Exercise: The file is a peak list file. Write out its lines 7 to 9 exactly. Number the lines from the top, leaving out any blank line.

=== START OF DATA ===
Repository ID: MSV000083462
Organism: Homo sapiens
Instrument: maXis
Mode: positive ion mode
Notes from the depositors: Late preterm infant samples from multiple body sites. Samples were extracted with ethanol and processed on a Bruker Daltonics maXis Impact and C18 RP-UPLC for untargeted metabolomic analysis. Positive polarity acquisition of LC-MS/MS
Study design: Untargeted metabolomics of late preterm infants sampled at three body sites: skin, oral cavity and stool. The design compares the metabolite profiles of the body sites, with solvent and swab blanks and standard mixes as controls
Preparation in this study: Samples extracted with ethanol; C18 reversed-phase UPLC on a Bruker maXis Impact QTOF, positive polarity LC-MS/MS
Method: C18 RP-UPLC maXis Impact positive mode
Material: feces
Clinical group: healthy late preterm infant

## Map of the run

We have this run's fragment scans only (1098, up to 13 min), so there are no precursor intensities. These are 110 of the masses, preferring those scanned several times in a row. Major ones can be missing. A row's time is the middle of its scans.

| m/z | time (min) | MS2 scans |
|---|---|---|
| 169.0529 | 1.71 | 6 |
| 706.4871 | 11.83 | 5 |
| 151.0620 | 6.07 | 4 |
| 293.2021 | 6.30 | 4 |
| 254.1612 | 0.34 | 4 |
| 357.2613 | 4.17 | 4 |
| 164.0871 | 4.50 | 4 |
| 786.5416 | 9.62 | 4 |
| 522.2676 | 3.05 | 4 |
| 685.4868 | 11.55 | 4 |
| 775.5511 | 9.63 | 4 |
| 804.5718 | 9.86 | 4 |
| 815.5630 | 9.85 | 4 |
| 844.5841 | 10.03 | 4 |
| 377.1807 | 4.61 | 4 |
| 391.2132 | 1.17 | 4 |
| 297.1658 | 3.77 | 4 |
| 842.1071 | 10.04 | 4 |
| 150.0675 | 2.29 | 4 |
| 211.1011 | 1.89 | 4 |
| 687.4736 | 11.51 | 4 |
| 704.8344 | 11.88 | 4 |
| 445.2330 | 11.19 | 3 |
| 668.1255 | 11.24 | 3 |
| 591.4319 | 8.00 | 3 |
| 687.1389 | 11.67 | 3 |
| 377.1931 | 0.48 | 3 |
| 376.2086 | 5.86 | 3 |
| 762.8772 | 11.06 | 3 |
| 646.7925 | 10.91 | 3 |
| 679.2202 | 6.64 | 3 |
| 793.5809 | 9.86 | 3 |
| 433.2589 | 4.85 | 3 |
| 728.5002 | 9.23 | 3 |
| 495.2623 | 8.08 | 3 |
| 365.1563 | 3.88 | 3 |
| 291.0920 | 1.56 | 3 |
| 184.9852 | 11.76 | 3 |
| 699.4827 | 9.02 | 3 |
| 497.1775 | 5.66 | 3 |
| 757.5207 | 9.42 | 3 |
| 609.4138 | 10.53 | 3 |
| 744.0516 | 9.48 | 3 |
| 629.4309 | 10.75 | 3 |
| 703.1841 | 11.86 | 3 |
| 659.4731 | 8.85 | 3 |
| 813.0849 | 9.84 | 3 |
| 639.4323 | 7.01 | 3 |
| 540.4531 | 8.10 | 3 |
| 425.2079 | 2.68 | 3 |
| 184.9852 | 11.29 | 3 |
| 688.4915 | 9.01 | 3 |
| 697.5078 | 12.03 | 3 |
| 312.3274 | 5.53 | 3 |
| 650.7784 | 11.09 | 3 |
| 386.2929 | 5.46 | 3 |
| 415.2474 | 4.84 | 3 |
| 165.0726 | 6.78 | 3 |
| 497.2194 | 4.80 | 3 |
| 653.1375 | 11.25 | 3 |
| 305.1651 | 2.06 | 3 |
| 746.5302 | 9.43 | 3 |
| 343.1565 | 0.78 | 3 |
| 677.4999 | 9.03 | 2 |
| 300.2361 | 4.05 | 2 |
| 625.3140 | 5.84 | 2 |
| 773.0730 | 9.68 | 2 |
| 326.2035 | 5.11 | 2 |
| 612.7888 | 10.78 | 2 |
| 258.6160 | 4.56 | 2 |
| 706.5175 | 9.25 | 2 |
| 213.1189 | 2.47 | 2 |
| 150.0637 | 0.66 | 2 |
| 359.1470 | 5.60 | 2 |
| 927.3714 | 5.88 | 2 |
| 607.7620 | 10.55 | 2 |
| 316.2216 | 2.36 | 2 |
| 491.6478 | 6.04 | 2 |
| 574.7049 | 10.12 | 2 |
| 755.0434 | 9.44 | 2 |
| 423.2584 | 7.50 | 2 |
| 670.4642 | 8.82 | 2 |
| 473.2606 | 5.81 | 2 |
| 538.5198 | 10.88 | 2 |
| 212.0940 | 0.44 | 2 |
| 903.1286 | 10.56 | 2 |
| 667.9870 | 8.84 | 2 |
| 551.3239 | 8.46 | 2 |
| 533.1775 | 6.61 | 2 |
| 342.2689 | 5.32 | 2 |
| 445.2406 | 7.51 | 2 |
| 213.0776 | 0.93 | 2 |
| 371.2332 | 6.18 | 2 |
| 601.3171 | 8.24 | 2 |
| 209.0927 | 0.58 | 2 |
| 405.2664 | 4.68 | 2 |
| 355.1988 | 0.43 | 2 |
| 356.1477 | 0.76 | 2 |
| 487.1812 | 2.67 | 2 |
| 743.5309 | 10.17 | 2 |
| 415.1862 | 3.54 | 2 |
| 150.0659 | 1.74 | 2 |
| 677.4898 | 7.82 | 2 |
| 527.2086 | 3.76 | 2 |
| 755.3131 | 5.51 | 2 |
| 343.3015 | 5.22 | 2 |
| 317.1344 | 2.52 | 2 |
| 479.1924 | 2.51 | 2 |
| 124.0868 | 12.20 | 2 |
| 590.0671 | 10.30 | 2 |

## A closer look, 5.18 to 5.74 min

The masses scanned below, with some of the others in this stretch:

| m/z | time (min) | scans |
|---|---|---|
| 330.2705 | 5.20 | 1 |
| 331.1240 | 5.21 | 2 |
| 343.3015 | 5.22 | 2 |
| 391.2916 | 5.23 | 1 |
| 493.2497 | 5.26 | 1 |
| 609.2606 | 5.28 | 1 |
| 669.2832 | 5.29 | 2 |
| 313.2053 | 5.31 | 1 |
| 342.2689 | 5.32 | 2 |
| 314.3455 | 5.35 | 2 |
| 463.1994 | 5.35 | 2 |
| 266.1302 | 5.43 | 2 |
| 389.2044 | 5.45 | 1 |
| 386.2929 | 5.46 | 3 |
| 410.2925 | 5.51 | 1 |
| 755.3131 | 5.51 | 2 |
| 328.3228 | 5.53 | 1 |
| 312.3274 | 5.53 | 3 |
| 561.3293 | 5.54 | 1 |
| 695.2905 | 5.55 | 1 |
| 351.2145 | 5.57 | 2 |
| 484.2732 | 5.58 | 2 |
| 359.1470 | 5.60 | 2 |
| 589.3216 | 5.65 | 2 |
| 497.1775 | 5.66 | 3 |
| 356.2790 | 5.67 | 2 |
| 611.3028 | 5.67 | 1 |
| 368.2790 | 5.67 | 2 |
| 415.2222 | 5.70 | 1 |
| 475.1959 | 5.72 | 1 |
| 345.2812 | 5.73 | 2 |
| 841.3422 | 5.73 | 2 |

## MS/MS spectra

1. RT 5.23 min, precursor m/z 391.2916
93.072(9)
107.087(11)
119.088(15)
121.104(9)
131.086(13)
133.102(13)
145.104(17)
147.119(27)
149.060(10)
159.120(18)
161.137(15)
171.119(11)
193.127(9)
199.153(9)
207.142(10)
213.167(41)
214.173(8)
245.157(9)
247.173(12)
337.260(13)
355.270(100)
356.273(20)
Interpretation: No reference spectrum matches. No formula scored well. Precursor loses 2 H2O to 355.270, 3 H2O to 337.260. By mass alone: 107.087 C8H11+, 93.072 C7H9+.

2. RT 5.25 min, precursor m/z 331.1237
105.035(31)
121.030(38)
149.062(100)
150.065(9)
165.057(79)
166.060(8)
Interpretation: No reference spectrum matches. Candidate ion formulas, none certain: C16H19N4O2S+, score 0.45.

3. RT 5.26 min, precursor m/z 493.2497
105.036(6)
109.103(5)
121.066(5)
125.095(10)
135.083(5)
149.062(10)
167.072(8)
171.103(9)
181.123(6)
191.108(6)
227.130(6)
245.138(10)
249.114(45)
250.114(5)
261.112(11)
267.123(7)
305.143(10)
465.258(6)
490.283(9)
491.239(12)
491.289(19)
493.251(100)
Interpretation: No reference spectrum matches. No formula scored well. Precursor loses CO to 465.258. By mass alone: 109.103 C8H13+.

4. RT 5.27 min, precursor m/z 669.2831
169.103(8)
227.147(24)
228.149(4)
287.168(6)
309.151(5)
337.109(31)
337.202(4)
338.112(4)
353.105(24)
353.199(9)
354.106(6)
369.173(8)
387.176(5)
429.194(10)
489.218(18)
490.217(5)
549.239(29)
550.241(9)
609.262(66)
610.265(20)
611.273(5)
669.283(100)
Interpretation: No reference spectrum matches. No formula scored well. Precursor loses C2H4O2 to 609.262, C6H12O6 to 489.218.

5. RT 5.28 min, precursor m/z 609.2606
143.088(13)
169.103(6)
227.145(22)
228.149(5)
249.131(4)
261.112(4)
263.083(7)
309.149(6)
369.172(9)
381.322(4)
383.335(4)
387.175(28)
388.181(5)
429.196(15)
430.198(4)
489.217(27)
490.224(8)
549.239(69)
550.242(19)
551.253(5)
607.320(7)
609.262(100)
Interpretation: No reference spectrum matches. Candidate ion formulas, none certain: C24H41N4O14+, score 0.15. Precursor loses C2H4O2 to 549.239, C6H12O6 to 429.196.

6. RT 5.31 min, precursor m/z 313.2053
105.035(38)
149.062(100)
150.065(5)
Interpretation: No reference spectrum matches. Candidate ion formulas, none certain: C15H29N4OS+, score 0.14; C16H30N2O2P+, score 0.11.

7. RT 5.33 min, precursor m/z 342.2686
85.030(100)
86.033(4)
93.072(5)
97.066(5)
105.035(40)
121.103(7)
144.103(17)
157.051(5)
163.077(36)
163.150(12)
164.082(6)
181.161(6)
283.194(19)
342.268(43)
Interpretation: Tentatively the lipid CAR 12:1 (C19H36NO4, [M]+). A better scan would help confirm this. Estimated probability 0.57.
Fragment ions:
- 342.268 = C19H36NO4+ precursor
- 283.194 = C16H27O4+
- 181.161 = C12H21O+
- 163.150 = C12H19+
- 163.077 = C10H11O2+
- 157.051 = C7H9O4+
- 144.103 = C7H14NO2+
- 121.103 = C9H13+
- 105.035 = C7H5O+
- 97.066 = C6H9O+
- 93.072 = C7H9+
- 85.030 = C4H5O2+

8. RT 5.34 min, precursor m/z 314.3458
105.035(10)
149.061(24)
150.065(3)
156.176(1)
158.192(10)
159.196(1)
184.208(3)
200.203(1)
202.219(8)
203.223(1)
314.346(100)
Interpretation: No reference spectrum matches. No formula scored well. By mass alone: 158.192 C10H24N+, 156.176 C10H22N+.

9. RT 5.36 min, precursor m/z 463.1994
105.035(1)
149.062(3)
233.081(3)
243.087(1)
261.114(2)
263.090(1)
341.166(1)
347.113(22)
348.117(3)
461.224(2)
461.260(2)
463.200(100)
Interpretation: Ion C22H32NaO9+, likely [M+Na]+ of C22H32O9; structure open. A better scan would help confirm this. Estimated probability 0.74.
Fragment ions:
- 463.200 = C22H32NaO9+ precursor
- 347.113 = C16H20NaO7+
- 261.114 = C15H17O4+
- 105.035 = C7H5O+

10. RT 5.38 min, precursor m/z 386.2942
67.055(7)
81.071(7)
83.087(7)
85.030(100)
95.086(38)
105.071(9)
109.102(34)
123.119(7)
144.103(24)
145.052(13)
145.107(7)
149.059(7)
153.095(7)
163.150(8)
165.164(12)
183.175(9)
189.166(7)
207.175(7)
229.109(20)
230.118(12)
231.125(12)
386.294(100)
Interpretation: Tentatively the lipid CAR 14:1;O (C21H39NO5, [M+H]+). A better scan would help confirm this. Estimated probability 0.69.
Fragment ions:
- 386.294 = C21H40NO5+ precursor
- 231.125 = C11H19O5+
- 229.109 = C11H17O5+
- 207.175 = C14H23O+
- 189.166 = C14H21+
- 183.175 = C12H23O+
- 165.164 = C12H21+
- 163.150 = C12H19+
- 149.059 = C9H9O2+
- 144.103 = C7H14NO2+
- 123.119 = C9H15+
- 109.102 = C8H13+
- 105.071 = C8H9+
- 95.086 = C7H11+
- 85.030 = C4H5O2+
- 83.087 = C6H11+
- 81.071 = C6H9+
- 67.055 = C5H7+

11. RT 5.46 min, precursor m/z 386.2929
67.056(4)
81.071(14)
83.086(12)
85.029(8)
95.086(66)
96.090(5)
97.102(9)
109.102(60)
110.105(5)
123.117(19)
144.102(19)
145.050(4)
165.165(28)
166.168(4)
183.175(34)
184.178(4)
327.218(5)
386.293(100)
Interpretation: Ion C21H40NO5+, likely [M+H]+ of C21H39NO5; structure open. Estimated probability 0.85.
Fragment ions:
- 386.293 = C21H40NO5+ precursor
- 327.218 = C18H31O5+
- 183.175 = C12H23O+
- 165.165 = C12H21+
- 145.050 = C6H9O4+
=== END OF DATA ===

Preparation in this study: Samples extracted with ethanol; C18 reversed-phase UPLC on a Bruker maXis Impact QTOF, positive polarity LC-MS/MS
Method: C18 RP-UPLC maXis Impact positive mode
Material: feces